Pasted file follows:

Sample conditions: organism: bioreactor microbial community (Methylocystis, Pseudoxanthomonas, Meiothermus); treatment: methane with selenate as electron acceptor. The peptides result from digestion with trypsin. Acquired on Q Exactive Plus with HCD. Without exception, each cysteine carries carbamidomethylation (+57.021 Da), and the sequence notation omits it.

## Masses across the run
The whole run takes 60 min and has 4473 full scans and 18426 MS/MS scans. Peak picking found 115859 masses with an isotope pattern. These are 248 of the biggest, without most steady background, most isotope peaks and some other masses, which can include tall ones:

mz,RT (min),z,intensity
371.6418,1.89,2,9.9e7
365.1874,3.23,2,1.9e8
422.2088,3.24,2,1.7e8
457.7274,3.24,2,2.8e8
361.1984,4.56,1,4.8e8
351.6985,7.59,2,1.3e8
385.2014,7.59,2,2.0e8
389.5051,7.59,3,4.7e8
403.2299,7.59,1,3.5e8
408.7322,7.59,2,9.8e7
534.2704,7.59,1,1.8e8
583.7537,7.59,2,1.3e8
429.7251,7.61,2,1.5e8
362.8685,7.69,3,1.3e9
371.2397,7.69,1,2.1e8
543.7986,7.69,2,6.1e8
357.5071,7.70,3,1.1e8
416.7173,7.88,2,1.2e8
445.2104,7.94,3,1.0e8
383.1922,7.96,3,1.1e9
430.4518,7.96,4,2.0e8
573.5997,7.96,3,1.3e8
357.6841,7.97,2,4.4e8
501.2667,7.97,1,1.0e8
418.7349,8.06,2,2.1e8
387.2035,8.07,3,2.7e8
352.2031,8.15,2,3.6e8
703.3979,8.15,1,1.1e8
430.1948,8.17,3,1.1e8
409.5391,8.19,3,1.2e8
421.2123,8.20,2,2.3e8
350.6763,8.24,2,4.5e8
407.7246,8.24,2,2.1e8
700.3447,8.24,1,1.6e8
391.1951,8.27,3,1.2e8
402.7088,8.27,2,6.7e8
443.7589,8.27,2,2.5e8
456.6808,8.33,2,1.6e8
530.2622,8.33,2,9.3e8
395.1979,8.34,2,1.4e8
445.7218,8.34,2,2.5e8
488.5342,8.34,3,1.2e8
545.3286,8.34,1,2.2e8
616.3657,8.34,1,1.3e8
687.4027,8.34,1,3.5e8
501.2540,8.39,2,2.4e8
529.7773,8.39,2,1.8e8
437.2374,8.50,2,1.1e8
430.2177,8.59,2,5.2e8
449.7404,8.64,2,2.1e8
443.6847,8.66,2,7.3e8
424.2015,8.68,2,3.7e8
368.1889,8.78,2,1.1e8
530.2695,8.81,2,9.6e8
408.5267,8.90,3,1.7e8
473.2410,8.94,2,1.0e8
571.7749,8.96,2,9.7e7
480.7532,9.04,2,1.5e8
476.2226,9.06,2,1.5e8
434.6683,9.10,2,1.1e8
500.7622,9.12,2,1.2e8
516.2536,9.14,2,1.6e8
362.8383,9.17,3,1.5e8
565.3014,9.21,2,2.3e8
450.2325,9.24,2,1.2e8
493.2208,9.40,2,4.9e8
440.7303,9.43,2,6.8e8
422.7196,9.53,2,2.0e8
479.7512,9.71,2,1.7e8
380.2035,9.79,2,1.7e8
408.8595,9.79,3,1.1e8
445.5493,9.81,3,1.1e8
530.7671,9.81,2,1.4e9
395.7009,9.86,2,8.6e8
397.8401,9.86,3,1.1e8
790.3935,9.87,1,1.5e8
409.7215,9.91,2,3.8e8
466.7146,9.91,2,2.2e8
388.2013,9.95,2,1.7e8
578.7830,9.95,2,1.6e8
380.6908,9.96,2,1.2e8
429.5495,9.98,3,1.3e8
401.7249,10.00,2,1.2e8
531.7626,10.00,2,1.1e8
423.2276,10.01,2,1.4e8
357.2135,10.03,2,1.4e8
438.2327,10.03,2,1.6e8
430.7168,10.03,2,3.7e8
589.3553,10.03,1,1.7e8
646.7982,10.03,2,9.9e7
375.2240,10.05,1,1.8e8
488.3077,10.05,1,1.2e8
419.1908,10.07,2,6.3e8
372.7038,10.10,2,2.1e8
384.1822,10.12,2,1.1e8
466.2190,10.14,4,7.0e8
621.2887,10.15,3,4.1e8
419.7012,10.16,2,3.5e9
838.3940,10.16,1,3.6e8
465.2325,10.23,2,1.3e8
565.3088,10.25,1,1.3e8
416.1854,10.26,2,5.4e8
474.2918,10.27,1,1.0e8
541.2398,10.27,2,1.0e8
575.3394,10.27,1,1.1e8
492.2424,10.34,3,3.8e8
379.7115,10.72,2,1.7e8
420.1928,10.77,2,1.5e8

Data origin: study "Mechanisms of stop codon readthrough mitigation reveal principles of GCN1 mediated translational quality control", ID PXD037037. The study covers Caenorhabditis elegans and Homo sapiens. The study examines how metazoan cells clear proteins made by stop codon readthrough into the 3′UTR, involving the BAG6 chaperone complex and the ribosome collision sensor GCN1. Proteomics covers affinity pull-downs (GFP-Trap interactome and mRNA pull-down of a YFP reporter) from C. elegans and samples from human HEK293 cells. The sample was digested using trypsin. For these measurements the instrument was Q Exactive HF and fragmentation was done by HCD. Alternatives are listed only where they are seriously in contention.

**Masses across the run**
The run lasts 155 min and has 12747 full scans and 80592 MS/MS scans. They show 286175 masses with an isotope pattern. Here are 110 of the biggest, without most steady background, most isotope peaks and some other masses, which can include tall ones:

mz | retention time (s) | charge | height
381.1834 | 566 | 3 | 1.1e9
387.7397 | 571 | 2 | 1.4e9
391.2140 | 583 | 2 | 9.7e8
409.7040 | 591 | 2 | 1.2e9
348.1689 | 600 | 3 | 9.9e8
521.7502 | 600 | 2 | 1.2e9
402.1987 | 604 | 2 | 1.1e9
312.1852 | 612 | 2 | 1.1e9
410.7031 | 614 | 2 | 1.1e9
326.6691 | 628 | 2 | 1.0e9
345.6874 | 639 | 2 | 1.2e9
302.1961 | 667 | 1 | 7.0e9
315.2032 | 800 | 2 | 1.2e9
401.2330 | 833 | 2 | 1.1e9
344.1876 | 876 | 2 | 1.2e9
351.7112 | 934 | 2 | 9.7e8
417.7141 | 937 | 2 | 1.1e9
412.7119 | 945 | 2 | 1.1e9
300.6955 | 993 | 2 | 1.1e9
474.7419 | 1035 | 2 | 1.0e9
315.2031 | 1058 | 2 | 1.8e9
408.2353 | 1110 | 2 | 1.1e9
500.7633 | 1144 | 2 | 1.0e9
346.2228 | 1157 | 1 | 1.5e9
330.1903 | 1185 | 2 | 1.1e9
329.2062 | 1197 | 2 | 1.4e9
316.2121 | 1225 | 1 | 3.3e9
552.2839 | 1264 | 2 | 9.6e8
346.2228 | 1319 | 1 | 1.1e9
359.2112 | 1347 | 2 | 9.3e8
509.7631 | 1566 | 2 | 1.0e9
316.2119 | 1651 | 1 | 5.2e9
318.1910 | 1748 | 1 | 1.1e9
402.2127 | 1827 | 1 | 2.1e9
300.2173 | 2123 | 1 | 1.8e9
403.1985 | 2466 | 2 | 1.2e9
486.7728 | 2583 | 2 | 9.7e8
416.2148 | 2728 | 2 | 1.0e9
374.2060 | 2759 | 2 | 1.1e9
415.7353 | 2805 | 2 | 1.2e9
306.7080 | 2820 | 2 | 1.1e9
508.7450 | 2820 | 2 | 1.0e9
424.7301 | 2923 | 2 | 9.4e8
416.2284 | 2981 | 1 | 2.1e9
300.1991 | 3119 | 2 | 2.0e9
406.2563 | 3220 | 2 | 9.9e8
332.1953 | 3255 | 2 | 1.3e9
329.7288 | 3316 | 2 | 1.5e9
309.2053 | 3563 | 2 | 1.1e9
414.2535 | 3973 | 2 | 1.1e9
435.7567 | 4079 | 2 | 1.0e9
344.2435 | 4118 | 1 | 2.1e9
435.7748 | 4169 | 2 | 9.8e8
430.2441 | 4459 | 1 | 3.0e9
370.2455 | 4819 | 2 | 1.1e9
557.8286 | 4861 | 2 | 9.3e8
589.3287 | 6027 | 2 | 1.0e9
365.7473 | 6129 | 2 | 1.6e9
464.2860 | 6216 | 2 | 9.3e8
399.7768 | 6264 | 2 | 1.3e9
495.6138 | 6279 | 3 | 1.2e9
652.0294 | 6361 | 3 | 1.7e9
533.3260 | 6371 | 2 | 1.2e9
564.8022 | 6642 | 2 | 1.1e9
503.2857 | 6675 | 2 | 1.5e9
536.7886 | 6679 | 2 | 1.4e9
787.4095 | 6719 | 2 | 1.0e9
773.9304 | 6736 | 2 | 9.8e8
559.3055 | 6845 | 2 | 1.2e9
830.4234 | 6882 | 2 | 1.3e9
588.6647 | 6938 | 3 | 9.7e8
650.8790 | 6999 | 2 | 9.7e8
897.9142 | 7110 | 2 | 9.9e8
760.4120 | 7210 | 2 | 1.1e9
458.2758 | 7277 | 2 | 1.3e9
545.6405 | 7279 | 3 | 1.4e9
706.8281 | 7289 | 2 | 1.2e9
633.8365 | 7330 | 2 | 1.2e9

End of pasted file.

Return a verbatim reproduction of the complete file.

Sample conditions: organism: bioreactor microbial community (Methylocystis, Pseudoxanthomonas, Meiothermus); treatment: methane with selenate as electron acceptor. The peptides result from digestion with trypsin. Acquired on Q Exactive Plus with HCD. Without exception, each cysteine carries carbamidomethylation (+57.021 Da), and the sequence notation omits it.

## Masses across the run
The whole run takes 60 min and has 4473 full scans and 18426 MS/MS scans. Peak picking found 115859 masses with an isotope pattern. These are 248 of the biggest, without most steady background, most isotope peaks and some other masses, which can include tall ones:

mz,RT (min),z,intensity
371.6418,1.89,2,9.9e7
365.1874,3.23,2,1.9e8
422.2088,3.24,2,1.7e8
457.7274,3.24,2,2.8e8
361.1984,4.56,1,4.8e8
351.6985,7.59,2,1.3e8
385.2014,7.59,2,2.0e8
389.5051,7.59,3,4.7e8
403.2299,7.59,1,3.5e8
408.7322,7.59,2,9.8e7
534.2704,7.59,1,1.8e8
583.7537,7.59,2,1.3e8
429.7251,7.61,2,1.5e8
362.8685,7.69,3,1.3e9
371.2397,7.69,1,2.1e8
543.7986,7.69,2,6.1e8
357.5071,7.70,3,1.1e8
416.7173,7.88,2,1.2e8
445.2104,7.94,3,1.0e8
383.1922,7.96,3,1.1e9
430.4518,7.96,4,2.0e8
573.5997,7.96,3,1.3e8
357.6841,7.97,2,4.4e8
501.2667,7.97,1,1.0e8
418.7349,8.06,2,2.1e8
387.2035,8.07,3,2.7e8
352.2031,8.15,2,3.6e8
703.3979,8.15,1,1.1e8
430.1948,8.17,3,1.1e8
409.5391,8.19,3,1.2e8
421.2123,8.20,2,2.3e8
350.6763,8.24,2,4.5e8
407.7246,8.24,2,2.1e8
700.3447,8.24,1,1.6e8
391.1951,8.27,3,1.2e8
402.7088,8.27,2,6.7e8
443.7589,8.27,2,2.5e8
456.6808,8.33,2,1.6e8
530.2622,8.33,2,9.3e8
395.1979,8.34,2,1.4e8
445.7218,8.34,2,2.5e8
488.5342,8.34,3,1.2e8
545.3286,8.34,1,2.2e8
616.3657,8.34,1,1.3e8
687.4027,8.34,1,3.5e8
501.2540,8.39,2,2.4e8
529.7773,8.39,2,1.8e8
437.2374,8.50,2,1.1e8
430.2177,8.59,2,5.2e8
449.7404,8.64,2,2.1e8
443.6847,8.66,2,7.3e8
424.2015,8.68,2,3.7e8
368.1889,8.78,2,1.1e8
530.2695,8.81,2,9.6e8
408.5267,8.90,3,1.7e8
473.2410,8.94,2,1.0e8
571.7749,8.96,2,9.7e7
480.7532,9.04,2,1.5e8
476.2226,9.06,2,1.5e8
434.6683,9.10,2,1.1e8
500.7622,9.12,2,1.2e8
516.2536,9.14,2,1.6e8
362.8383,9.17,3,1.5e8
565.3014,9.21,2,2.3e8
450.2325,9.24,2,1.2e8
493.2208,9.40,2,4.9e8
440.7303,9.43,2,6.8e8
422.7196,9.53,2,2.0e8
479.7512,9.71,2,1.7e8
380.2035,9.79,2,1.7e8
408.8595,9.79,3,1.1e8
445.5493,9.81,3,1.1e8
530.7671,9.81,2,1.4e9
395.7009,9.86,2,8.6e8
397.8401,9.86,3,1.1e8
790.3935,9.87,1,1.5e8
409.7215,9.91,2,3.8e8
466.7146,9.91,2,2.2e8
388.2013,9.95,2,1.7e8
578.7830,9.95,2,1.6e8
380.6908,9.96,2,1.2e8
429.5495,9.98,3,1.3e8
401.7249,10.00,2,1.2e8
531.7626,10.00,2,1.1e8
423.2276,10.01,2,1.4e8
357.2135,10.03,2,1.4e8
438.2327,10.03,2,1.6e8
430.7168,10.03,2,3.7e8
589.3553,10.03,1,1.7e8
646.7982,10.03,2,9.9e7
375.2240,10.05,1,1.8e8
488.3077,10.05,1,1.2e8
419.1908,10.07,2,6.3e8
372.7038,10.10,2,2.1e8
384.1822,10.12,2,1.1e8
466.2190,10.14,4,7.0e8
621.2887,10.15,3,4.1e8
419.7012,10.16,2,3.5e9
838.3940,10.16,1,3.6e8
465.2325,10.23,2,1.3e8
565.3088,10.25,1,1.3e8
416.1854,10.26,2,5.4e8
474.2918,10.27,1,1.0e8
541.2398,10.27,2,1.0e8
575.3394,10.27,1,1.1e8
492.2424,10.34,3,3.8e8
379.7115,10.72,2,1.7e8
420.1928,10.77,2,1.5e8

Data origin: study "Mechanisms of stop codon readthrough mitigation reveal principles of GCN1 mediated translational quality control", ID PXD037037. The study covers Caenorhabditis elegans and Homo sapiens. The study examines how metazoan cells clear proteins made by stop codon readthrough into the 3′UTR, involving the BAG6 chaperone complex and the ribosome collision sensor GCN1. Proteomics covers affinity pull-downs (GFP-Trap interactome and mRNA pull-down of a YFP reporter) from C. elegans and samples from human HEK293 cells. The sample was digested using trypsin. For these measurements the instrument was Q Exactive HF and fragmentation was done by HCD. Alternatives are listed only where they are seriously in contention.

**Masses across the run**
The run lasts 155 min and has 12747 full scans and 80592 MS/MS scans. They show 286175 masses with an isotope pattern. Here are 110 of the biggest, without most steady background, most isotope peaks and some other masses, which can include tall ones:

mz | retention time (s) | charge | height
381.1834 | 566 | 3 | 1.1e9
387.7397 | 571 | 2 | 1.4e9
391.2140 | 583 | 2 | 9.7e8
409.7040 | 591 | 2 | 1.2e9
348.1689 | 600 | 3 | 9.9e8
521.7502 | 600 | 2 | 1.2e9
402.1987 | 604 | 2 | 1.1e9
312.1852 | 612 | 2 | 1.1e9
410.7031 | 614 | 2 | 1.1e9
326.6691 | 628 | 2 | 1.0e9
345.6874 | 639 | 2 | 1.2e9
302.1961 | 667 | 1 | 7.0e9
315.2032 | 800 | 2 | 1.2e9
401.2330 | 833 | 2 | 1.1e9
344.1876 | 876 | 2 | 1.2e9
351.7112 | 934 | 2 | 9.7e8
417.7141 | 937 | 2 | 1.1e9
412.7119 | 945 | 2 | 1.1e9
300.6955 | 993 | 2 | 1.1e9
474.7419 | 1035 | 2 | 1.0e9
315.2031 | 1058 | 2 | 1.8e9
408.2353 | 1110 | 2 | 1.1e9
500.7633 | 1144 | 2 | 1.0e9
346.2228 | 1157 | 1 | 1.5e9
330.1903 | 1185 | 2 | 1.1e9
329.2062 | 1197 | 2 | 1.4e9
316.2121 | 1225 | 1 | 3.3e9
552.2839 | 1264 | 2 | 9.6e8
346.2228 | 1319 | 1 | 1.1e9
359.2112 | 1347 | 2 | 9.3e8
509.7631 | 1566 | 2 | 1.0e9
316.2119 | 1651 | 1 | 5.2e9
318.1910 | 1748 | 1 | 1.1e9
402.2127 | 1827 | 1 | 2.1e9
300.2173 | 2123 | 1 | 1.8e9
403.1985 | 2466 | 2 | 1.2e9
486.7728 | 2583 | 2 | 9.7e8
416.2148 | 2728 | 2 | 1.0e9
374.2060 | 2759 | 2 | 1.1e9
415.7353 | 2805 | 2 | 1.2e9
306.7080 | 2820 | 2 | 1.1e9
508.7450 | 2820 | 2 | 1.0e9
424.7301 | 2923 | 2 | 9.4e8
416.2284 | 2981 | 1 | 2.1e9
300.1991 | 3119 | 2 | 2.0e9
406.2563 | 3220 | 2 | 9.9e8
332.1953 | 3255 | 2 | 1.3e9
329.7288 | 3316 | 2 | 1.5e9
309.2053 | 3563 | 2 | 1.1e9
414.2535 | 3973 | 2 | 1.1e9
435.7567 | 4079 | 2 | 1.0e9
344.2435 | 4118 | 1 | 2.1e9
435.7748 | 4169 | 2 | 9.8e8
430.2441 | 4459 | 1 | 3.0e9
370.2455 | 4819 | 2 | 1.1e9
557.8286 | 4861 | 2 | 9.3e8
589.3287 | 6027 | 2 | 1.0e9
365.7473 | 6129 | 2 | 1.6e9
464.2860 | 6216 | 2 | 9.3e8
399.7768 | 6264 | 2 | 1.3e9
495.6138 | 6279 | 3 | 1.2e9
652.0294 | 6361 | 3 | 1.7e9
533.3260 | 6371 | 2 | 1.2e9
564.8022 | 6642 | 2 | 1.1e9
503.2857 | 6675 | 2 | 1.5e9
536.7886 | 6679 | 2 | 1.4e9
787.4095 | 6719 | 2 | 1.0e9
773.9304 | 6736 | 2 | 9.8e8
559.3055 | 6845 | 2 | 1.2e9
830.4234 | 6882 | 2 | 1.3e9
588.6647 | 6938 | 3 | 9.7e8
650.8790 | 6999 | 2 | 9.7e8
897.9142 | 7110 | 2 | 9.9e8
760.4120 | 7210 | 2 | 1.1e9
458.2758 | 7277 | 2 | 1.3e9
545.6405 | 7279 | 3 | 1.4e9
706.8281 | 7289 | 2 | 1.2e9
633.8365 | 7330 | 2 | 1.2e9